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To see how Silk is used inside of Cloud Foundry, look at the CF Networking Release.
Silk has three components:
silk-controllerruns on at least one central node and manages IP subnet lease allocation across the cluster. It is implemented as a stateless HTTP JSON API backed by a SQL database.
silk-daemonruns on each host in order to acquire and renew the subnet lease for the host by calling the
silk-controllerAPI. It also has an HTTP JSON API endpoint that serves the subnet lease information and also acts as a health check.
silk-cniis a short-lived program, executed by the container runner, to set up the network stack for a particular container. Before setting up the network stack for the container, it calls the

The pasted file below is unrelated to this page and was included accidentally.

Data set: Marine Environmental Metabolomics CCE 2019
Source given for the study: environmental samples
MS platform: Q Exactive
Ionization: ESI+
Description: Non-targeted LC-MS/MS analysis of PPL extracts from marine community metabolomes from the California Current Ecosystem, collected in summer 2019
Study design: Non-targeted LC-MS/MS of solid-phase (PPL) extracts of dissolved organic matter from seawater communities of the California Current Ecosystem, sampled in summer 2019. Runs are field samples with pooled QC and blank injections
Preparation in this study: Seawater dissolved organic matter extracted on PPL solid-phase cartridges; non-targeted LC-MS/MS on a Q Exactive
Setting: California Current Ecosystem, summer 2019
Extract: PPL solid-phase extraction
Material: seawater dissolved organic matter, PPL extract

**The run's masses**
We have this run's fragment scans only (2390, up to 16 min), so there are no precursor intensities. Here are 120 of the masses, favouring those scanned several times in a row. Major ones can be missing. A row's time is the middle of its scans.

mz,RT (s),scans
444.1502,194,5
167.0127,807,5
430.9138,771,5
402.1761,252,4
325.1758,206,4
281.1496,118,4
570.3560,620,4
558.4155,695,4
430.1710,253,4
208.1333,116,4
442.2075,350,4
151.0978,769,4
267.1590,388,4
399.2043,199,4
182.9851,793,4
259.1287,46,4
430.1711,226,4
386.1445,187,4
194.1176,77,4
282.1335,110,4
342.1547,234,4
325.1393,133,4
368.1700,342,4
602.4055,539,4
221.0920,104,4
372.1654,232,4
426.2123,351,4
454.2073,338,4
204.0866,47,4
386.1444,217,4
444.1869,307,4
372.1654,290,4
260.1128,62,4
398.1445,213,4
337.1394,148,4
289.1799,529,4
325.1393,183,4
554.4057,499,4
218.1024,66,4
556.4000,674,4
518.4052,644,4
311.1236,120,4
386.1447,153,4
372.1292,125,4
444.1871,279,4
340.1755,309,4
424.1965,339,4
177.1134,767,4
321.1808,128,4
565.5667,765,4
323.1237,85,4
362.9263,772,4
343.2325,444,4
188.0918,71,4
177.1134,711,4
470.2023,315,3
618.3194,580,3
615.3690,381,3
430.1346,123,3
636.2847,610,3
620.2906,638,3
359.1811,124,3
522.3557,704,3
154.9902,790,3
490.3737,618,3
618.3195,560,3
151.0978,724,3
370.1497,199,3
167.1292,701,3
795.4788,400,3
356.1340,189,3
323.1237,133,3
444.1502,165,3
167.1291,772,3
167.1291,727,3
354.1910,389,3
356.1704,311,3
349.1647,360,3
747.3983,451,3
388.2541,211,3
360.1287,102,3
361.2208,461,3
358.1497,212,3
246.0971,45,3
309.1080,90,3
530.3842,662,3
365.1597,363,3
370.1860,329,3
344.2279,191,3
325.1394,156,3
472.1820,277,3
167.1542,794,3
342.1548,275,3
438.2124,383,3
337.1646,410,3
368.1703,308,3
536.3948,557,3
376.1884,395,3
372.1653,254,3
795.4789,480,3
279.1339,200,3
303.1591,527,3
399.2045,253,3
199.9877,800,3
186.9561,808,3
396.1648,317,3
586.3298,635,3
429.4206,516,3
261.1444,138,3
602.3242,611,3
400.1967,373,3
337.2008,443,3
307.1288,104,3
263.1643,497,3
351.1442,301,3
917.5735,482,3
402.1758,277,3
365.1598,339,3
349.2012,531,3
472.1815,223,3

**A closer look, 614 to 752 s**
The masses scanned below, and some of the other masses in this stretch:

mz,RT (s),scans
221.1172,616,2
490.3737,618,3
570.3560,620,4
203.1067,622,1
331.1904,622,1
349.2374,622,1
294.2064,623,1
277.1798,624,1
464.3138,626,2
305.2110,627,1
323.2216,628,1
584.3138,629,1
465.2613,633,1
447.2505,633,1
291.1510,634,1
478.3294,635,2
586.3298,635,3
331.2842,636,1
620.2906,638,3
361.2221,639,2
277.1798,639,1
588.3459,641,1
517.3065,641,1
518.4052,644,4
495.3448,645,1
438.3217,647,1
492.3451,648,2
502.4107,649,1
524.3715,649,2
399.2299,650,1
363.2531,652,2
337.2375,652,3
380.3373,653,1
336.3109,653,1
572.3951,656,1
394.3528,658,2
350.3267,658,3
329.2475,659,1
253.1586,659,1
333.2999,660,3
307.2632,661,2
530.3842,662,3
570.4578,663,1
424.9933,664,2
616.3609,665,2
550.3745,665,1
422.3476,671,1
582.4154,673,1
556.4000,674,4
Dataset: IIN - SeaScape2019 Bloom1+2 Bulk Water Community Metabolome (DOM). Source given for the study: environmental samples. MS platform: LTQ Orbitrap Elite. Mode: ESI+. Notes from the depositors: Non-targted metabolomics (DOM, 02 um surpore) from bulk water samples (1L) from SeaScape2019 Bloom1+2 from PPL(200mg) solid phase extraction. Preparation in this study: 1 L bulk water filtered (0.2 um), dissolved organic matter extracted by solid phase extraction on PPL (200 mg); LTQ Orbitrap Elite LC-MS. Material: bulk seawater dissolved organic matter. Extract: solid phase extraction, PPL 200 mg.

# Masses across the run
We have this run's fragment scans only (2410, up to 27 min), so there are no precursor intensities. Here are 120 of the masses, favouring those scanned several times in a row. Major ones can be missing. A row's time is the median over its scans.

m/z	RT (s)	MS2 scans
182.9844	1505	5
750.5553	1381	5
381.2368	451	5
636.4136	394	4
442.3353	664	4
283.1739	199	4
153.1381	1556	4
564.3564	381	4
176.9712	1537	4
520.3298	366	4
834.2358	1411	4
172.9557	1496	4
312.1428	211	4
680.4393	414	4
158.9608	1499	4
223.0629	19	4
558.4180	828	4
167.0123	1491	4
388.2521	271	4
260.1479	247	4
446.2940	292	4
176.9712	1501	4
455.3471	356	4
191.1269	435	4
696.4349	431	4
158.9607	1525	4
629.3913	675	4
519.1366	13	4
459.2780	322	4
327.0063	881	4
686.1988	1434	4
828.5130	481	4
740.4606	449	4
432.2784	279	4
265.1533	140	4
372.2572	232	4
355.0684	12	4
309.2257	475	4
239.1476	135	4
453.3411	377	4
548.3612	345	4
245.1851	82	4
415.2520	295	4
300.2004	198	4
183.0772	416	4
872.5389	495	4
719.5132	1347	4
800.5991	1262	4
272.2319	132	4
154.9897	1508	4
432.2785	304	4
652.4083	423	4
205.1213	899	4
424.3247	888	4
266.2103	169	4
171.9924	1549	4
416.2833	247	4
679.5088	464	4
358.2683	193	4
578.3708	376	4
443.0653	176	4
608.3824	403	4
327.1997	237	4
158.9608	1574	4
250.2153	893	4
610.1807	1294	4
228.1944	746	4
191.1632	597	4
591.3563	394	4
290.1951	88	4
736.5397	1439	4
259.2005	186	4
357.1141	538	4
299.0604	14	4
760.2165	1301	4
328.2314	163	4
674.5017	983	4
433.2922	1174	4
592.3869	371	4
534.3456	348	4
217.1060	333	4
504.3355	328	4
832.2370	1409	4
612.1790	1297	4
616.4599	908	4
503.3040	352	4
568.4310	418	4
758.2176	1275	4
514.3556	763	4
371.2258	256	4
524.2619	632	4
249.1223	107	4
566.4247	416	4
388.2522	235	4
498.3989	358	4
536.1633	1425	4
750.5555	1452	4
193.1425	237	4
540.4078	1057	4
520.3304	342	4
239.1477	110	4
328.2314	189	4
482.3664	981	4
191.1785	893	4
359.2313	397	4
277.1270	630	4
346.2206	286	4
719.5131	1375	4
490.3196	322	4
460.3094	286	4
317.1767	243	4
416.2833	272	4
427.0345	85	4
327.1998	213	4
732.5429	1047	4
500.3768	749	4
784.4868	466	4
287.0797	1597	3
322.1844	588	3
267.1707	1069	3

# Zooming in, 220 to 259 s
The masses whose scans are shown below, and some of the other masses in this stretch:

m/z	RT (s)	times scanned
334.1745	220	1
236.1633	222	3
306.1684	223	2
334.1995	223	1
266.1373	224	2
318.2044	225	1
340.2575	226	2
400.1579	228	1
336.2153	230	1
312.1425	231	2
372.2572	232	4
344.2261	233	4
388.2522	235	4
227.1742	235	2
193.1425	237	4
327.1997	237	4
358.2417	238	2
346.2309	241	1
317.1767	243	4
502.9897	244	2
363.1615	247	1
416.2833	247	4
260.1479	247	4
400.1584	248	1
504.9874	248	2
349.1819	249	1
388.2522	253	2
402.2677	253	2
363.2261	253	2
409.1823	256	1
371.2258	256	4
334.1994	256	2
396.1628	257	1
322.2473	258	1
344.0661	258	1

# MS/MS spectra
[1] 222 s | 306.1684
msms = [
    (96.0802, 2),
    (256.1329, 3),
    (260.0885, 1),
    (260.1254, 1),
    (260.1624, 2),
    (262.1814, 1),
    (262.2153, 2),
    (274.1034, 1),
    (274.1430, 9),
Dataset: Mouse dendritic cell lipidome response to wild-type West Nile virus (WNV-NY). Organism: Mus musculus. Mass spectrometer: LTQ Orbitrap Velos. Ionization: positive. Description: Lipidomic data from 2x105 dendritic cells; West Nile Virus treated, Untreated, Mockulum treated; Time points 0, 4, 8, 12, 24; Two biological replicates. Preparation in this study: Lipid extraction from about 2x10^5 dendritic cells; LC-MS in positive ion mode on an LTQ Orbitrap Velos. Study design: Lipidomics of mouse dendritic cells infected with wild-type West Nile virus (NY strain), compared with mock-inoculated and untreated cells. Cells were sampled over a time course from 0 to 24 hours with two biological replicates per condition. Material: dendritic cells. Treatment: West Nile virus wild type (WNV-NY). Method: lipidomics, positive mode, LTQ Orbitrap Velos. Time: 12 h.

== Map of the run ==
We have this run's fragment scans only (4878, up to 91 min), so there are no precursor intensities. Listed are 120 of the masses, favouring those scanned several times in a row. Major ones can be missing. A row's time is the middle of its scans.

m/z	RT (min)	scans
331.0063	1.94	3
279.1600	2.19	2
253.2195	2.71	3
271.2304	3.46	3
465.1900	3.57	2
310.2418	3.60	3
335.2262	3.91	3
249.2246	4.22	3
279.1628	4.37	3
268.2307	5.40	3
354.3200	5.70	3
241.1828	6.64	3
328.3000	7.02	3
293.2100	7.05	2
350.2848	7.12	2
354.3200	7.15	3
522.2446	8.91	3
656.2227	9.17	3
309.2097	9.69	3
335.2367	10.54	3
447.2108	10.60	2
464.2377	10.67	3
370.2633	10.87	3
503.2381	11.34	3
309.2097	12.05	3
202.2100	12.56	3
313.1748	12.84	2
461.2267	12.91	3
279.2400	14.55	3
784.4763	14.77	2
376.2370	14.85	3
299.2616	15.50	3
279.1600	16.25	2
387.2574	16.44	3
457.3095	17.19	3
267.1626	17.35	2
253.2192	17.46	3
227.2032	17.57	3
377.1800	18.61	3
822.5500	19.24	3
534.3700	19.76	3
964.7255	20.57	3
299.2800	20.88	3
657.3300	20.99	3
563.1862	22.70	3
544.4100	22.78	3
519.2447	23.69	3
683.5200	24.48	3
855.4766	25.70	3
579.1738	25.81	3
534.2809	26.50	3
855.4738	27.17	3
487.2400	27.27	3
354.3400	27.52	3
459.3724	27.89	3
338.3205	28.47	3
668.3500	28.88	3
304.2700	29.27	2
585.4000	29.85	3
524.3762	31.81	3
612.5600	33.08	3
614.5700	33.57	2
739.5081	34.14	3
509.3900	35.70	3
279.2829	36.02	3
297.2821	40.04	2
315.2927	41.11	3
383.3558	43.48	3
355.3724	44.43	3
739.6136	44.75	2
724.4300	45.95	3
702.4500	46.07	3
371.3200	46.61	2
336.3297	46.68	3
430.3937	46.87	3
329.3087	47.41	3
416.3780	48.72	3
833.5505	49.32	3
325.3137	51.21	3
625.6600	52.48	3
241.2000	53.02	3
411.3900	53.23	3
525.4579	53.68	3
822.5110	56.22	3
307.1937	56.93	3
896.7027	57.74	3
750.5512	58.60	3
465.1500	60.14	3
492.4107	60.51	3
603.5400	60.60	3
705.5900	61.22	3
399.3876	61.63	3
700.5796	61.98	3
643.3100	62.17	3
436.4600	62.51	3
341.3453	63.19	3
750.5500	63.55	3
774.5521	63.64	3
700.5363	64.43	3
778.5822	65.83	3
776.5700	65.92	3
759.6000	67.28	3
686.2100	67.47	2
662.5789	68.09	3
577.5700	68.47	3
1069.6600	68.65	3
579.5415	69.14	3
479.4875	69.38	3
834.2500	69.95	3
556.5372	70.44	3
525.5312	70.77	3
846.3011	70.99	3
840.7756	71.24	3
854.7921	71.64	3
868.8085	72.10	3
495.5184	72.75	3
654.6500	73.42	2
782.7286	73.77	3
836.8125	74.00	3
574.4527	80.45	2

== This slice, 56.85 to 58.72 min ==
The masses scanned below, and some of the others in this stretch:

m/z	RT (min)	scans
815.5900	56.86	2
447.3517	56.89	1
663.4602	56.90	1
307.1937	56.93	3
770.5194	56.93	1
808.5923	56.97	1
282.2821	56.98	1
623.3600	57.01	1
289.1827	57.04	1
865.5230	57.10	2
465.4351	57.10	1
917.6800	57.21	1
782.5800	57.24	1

silk-daemonAPI to check its health and retrieve the host's subnet information.
The Silk dataplane is a virtual L3 overlay network. Each container host is assigned a unique IP address range, and each container gets a unique IP from that range.
The virtual network is constructed from three primitives:
- Every host runs one virtual L3 router (via Linux routing).
- Each container on a host is connected to the host's virtual router via a dedicated virtual L2 segment, one segment per container (point-to-point over a virtual ethernet pair).
- A single shared VXLAN segment connects all of the the virtual L3 routers.
Although the shared VXLAN network carries L2 frames, containers are not connected to it directly. They only access the VXLAN segment via their host's virtual L3 router. Therefore, from a container's point of view, the container-to-container network carries L3 packets, not L2.
To provide multi-tenant network policy on top of this connectivity fabric, Cloud Foundry utilizes the VXLAN GBP extension to tag egress packets with a policy identifier. Other network policy enforcement schemes are also possible.